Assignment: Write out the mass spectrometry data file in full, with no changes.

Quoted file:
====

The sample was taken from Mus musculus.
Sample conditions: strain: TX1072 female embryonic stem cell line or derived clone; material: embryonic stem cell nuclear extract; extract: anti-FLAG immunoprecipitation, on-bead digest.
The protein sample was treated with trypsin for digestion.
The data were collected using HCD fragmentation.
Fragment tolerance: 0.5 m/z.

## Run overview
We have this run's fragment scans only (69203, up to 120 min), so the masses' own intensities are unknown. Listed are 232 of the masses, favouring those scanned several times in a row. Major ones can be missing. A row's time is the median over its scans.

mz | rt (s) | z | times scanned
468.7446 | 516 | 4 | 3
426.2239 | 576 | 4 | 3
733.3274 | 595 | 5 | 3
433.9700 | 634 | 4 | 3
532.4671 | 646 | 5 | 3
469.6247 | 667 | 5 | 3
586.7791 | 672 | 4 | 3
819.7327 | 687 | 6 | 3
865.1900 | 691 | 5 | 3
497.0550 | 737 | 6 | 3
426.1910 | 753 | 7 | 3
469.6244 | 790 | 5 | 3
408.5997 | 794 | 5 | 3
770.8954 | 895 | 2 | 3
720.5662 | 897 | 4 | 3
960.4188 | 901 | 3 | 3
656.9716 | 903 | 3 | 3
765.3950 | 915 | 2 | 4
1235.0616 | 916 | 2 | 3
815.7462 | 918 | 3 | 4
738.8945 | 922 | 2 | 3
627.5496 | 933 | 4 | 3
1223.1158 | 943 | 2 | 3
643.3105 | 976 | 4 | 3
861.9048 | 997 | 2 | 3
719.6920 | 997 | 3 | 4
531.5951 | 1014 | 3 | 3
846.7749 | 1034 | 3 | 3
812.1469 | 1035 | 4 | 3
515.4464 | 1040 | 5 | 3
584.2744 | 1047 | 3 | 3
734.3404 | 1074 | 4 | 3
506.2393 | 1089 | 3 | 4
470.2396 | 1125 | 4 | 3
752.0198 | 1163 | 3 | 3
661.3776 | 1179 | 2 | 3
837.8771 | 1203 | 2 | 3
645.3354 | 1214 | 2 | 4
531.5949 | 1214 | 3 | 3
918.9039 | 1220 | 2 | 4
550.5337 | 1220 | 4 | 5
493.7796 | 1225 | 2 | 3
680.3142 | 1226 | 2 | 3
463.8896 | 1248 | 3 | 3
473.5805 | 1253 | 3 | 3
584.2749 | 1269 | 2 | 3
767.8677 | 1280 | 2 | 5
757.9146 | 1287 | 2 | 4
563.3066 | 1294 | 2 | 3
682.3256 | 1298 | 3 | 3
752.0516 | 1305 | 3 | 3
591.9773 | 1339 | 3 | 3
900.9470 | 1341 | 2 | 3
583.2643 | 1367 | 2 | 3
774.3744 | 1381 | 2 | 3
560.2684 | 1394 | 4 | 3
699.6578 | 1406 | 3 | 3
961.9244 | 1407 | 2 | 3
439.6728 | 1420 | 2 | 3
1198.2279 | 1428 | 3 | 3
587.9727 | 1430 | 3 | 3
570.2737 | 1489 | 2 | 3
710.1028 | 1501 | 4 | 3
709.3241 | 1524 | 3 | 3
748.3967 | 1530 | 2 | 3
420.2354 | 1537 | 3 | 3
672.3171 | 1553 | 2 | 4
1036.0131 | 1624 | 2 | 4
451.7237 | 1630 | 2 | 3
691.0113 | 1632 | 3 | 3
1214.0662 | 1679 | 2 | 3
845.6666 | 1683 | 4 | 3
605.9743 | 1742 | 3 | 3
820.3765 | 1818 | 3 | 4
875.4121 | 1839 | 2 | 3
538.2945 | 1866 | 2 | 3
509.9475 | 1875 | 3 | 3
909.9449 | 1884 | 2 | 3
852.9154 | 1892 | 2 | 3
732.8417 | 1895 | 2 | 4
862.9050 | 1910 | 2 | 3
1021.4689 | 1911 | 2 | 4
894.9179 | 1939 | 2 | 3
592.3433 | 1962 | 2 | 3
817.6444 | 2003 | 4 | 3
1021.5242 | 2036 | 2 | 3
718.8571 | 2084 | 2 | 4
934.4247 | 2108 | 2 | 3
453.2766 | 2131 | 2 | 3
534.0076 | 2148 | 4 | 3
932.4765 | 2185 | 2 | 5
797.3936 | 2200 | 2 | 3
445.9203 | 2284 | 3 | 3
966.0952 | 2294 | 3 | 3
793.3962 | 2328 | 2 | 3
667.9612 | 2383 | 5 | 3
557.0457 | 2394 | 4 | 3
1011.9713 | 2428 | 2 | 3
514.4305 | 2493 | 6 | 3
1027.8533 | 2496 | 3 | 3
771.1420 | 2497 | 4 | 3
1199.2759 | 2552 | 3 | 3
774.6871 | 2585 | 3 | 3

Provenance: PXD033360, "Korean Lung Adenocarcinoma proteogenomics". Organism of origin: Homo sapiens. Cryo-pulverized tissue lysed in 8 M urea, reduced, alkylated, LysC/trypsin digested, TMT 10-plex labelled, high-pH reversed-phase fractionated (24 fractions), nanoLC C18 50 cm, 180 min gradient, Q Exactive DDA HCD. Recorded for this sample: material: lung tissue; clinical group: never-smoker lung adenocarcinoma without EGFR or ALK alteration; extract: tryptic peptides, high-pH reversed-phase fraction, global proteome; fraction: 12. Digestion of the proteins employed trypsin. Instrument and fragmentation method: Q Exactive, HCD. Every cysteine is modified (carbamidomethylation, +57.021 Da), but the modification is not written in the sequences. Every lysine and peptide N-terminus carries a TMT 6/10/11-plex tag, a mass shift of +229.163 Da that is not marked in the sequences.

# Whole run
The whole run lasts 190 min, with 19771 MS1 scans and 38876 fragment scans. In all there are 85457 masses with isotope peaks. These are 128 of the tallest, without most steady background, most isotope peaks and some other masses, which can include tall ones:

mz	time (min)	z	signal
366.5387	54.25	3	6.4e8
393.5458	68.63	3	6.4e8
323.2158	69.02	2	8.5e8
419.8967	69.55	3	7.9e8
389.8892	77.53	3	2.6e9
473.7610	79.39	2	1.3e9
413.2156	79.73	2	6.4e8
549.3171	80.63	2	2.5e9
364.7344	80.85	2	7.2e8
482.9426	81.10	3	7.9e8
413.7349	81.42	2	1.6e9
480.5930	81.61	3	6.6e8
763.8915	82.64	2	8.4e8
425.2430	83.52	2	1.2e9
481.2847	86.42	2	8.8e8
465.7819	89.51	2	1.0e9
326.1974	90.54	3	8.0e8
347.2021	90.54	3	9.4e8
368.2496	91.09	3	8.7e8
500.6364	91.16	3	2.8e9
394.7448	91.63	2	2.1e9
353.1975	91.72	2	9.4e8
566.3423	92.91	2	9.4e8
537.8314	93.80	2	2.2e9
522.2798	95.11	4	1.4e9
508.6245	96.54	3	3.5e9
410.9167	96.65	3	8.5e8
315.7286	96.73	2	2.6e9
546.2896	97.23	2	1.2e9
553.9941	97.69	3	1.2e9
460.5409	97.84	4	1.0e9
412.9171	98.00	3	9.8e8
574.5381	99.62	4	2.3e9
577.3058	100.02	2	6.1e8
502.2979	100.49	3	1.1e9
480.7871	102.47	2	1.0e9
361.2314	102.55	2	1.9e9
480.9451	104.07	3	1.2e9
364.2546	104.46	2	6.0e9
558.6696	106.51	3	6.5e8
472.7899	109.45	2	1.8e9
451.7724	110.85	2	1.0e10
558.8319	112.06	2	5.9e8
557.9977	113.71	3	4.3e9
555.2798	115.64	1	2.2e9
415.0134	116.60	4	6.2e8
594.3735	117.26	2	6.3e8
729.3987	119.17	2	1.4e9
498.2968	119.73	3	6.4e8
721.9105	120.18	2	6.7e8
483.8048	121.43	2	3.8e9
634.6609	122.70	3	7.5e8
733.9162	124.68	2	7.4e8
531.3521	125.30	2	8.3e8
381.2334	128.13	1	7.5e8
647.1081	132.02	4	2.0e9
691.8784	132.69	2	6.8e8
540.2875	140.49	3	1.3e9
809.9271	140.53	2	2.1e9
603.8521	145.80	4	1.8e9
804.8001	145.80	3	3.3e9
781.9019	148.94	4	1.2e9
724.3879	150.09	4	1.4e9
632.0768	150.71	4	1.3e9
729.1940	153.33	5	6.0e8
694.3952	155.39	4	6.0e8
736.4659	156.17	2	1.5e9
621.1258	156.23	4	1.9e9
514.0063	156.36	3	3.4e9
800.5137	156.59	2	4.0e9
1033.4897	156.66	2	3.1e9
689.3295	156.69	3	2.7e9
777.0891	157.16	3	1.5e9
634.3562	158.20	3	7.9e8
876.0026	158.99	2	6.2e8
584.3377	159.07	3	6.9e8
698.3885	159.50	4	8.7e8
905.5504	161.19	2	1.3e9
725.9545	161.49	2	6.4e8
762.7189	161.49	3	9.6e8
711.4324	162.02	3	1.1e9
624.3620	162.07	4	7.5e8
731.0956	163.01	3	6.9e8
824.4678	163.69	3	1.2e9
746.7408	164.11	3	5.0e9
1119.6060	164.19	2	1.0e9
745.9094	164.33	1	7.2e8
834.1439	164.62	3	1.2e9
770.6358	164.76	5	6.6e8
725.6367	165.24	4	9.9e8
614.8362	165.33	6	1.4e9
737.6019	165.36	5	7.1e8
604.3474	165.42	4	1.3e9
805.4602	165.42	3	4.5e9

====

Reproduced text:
The sample was taken from Mus musculus.
Sample conditions: strain: TX1072 female embryonic stem cell line or derived clone; material: embryonic stem cell nuclear extract; extract: anti-FLAG immunoprecipitation, on-bead digest.
The protein sample was treated with trypsin for digestion.
The data were collected using HCD fragmentation.
Fragment tolerance: 0.5 m/z.

## Run overview
We have this run's fragment scans only (69203, up to 120 min), so the masses' own intensities are unknown. Listed are 232 of the masses, favouring those scanned several times in a row. Major ones can be missing. A row's time is the median over its scans.

mz | rt (s) | z | times scanned
468.7446 | 516 | 4 | 3
426.2239 | 576 | 4 | 3
733.3274 | 595 | 5 | 3
433.9700 | 634 | 4 | 3
532.4671 | 646 | 5 | 3
469.6247 | 667 | 5 | 3
586.7791 | 672 | 4 | 3
819.7327 | 687 | 6 | 3
865.1900 | 691 | 5 | 3
497.0550 | 737 | 6 | 3
426.1910 | 753 | 7 | 3
469.6244 | 790 | 5 | 3
408.5997 | 794 | 5 | 3
770.8954 | 895 | 2 | 3
720.5662 | 897 | 4 | 3
960.4188 | 901 | 3 | 3
656.9716 | 903 | 3 | 3
765.3950 | 915 | 2 | 4
1235.0616 | 916 | 2 | 3
815.7462 | 918 | 3 | 4
738.8945 | 922 | 2 | 3
627.5496 | 933 | 4 | 3
1223.1158 | 943 | 2 | 3
643.3105 | 976 | 4 | 3
861.9048 | 997 | 2 | 3
719.6920 | 997 | 3 | 4
531.5951 | 1014 | 3 | 3
846.7749 | 1034 | 3 | 3
812.1469 | 1035 | 4 | 3
515.4464 | 1040 | 5 | 3
584.2744 | 1047 | 3 | 3
734.3404 | 1074 | 4 | 3
506.2393 | 1089 | 3 | 4
470.2396 | 1125 | 4 | 3
752.0198 | 1163 | 3 | 3
661.3776 | 1179 | 2 | 3
837.8771 | 1203 | 2 | 3
645.3354 | 1214 | 2 | 4
531.5949 | 1214 | 3 | 3
918.9039 | 1220 | 2 | 4
550.5337 | 1220 | 4 | 5
493.7796 | 1225 | 2 | 3
680.3142 | 1226 | 2 | 3
463.8896 | 1248 | 3 | 3
473.5805 | 1253 | 3 | 3
584.2749 | 1269 | 2 | 3
767.8677 | 1280 | 2 | 5
757.9146 | 1287 | 2 | 4
563.3066 | 1294 | 2 | 3
682.3256 | 1298 | 3 | 3
752.0516 | 1305 | 3 | 3
591.9773 | 1339 | 3 | 3
900.9470 | 1341 | 2 | 3
583.2643 | 1367 | 2 | 3
774.3744 | 1381 | 2 | 3
560.2684 | 1394 | 4 | 3
699.6578 | 1406 | 3 | 3
961.9244 | 1407 | 2 | 3
439.6728 | 1420 | 2 | 3
1198.2279 | 1428 | 3 | 3
587.9727 | 1430 | 3 | 3
570.2737 | 1489 | 2 | 3
710.1028 | 1501 | 4 | 3
709.3241 | 1524 | 3 | 3
748.3967 | 1530 | 2 | 3
420.2354 | 1537 | 3 | 3
672.3171 | 1553 | 2 | 4
1036.0131 | 1624 | 2 | 4
451.7237 | 1630 | 2 | 3
691.0113 | 1632 | 3 | 3
1214.0662 | 1679 | 2 | 3
845.6666 | 1683 | 4 | 3
605.9743 | 1742 | 3 | 3
820.3765 | 1818 | 3 | 4
875.4121 | 1839 | 2 | 3
538.2945 | 1866 | 2 | 3
509.9475 | 1875 | 3 | 3
909.9449 | 1884 | 2 | 3
852.9154 | 1892 | 2 | 3
732.8417 | 1895 | 2 | 4
862.9050 | 1910 | 2 | 3
1021.4689 | 1911 | 2 | 4
894.9179 | 1939 | 2 | 3
592.3433 | 1962 | 2 | 3
817.6444 | 2003 | 4 | 3
1021.5242 | 2036 | 2 | 3
718.8571 | 2084 | 2 | 4
934.4247 | 2108 | 2 | 3
453.2766 | 2131 | 2 | 3
534.0076 | 2148 | 4 | 3
932.4765 | 2185 | 2 | 5
797.3936 | 2200 | 2 | 3
445.9203 | 2284 | 3 | 3
966.0952 | 2294 | 3 | 3
793.3962 | 2328 | 2 | 3
667.9612 | 2383 | 5 | 3
557.0457 | 2394 | 4 | 3
1011.9713 | 2428 | 2 | 3
514.4305 | 2493 | 6 | 3
1027.8533 | 2496 | 3 | 3
771.1420 | 2497 | 4 | 3
1199.2759 | 2552 | 3 | 3
774.6871 | 2585 | 3 | 3

Provenance: PXD033360, "Korean Lung Adenocarcinoma proteogenomics". Organism of origin: Homo sapiens. Cryo-pulverized tissue lysed in 8 M urea, reduced, alkylated, LysC/trypsin digested, TMT 10-plex labelled, high-pH reversed-phase fractionated (24 fractions), nanoLC C18 50 cm, 180 min gradient, Q Exactive DDA HCD. Recorded for this sample: material: lung tissue; clinical group: never-smoker lung adenocarcinoma without EGFR or ALK alteration; extract: tryptic peptides, high-pH reversed-phase fraction, global proteome; fraction: 12. Digestion of the proteins employed trypsin. Instrument and fragmentation method: Q Exactive, HCD. Every cysteine is modified (carbamidomethylation, +57.021 Da), but the modification is not written in the sequences. Every lysine and peptide N-terminus carries a TMT 6/10/11-plex tag, a mass shift of +229.163 Da that is not marked in the sequences.

# Whole run
The whole run lasts 190 min, with 19771 MS1 scans and 38876 fragment scans. In all there are 85457 masses with isotope peaks. These are 128 of the tallest, without most steady background, most isotope peaks and some other masses, which can include tall ones:

mz	time (min)	z	signal
366.5387	54.25	3	6.4e8
393.5458	68.63	3	6.4e8
323.2158	69.02	2	8.5e8
419.8967	69.55	3	7.9e8
389.8892	77.53	3	2.6e9
473.7610	79.39	2	1.3e9
413.2156	79.73	2	6.4e8
549.3171	80.63	2	2.5e9
364.7344	80.85	2	7.2e8
482.9426	81.10	3	7.9e8
413.7349	81.42	2	1.6e9
480.5930	81.61	3	6.6e8
763.8915	82.64	2	8.4e8
425.2430	83.52	2	1.2e9
481.2847	86.42	2	8.8e8
465.7819	89.51	2	1.0e9
326.1974	90.54	3	8.0e8
347.2021	90.54	3	9.4e8
368.2496	91.09	3	8.7e8
500.6364	91.16	3	2.8e9
394.7448	91.63	2	2.1e9
353.1975	91.72	2	9.4e8
566.3423	92.91	2	9.4e8
537.8314	93.80	2	2.2e9
522.2798	95.11	4	1.4e9
508.6245	96.54	3	3.5e9
410.9167	96.65	3	8.5e8
315.7286	96.73	2	2.6e9
546.2896	97.23	2	1.2e9
553.9941	97.69	3	1.2e9
460.5409	97.84	4	1.0e9
412.9171	98.00	3	9.8e8
574.5381	99.62	4	2.3e9
577.3058	100.02	2	6.1e8
502.2979	100.49	3	1.1e9
480.7871	102.47	2	1.0e9
361.2314	102.55	2	1.9e9
480.9451	104.07	3	1.2e9
364.2546	104.46	2	6.0e9
558.6696	106.51	3	6.5e8
472.7899	109.45	2	1.8e9
451.7724	110.85	2	1.0e10
558.8319	112.06	2	5.9e8
557.9977	113.71	3	4.3e9
555.2798	115.64	1	2.2e9
415.0134	116.60	4	6.2e8
594.3735	117.26	2	6.3e8
729.3987	119.17	2	1.4e9
498.2968	119.73	3	6.4e8
721.9105	120.18	2	6.7e8
483.8048	121.43	2	3.8e9
634.6609	122.70	3	7.5e8
733.9162	124.68	2	7.4e8
531.3521	125.30	2	8.3e8
381.2334	128.13	1	7.5e8
647.1081	132.02	4	2.0e9
691.8784	132.69	2	6.8e8
540.2875	140.49	3	1.3e9
809.9271	140.53	2	2.1e9
603.8521	145.80	4	1.8e9
804.8001	145.80	3	3.3e9
781.9019	148.94	4	1.2e9
724.3879	150.09	4	1.4e9
632.0768	150.71	4	1.3e9
729.1940	153.33	5	6.0e8
694.3952	155.39	4	6.0e8
736.4659	156.17	2	1.5e9
621.1258	156.23	4	1.9e9
514.0063	156.36	3	3.4e9
800.5137	156.59	2	4.0e9
1033.4897	156.66	2	3.1e9
689.3295	156.69	3	2.7e9
777.0891	157.16	3	1.5e9
634.3562	158.20	3	7.9e8
876.0026	158.99	2	6.2e8
584.3377	159.07	3	6.9e8
698.3885	159.50	4	8.7e8
905.5504	161.19	2	1.3e9
725.9545	161.49	2	6.4e8
762.7189	161.49	3	9.6e8
711.4324	162.02	3	1.1e9
624.3620	162.07	4	7.5e8
731.0956	163.01	3	6.9e8
824.4678	163.69	3	1.2e9
746.7408	164.11	3	5.0e9
1119.6060	164.19	2	1.0e9
745.9094	164.33	1	7.2e8
834.1439	164.62	3	1.2e9
770.6358	164.76	5	6.6e8
725.6367	165.24	4	9.9e8
614.8362	165.33	6	1.4e9
737.6019	165.36	5	7.1e8
604.3474	165.42	4	1.3e9
805.4602	165.42	3	4.5e9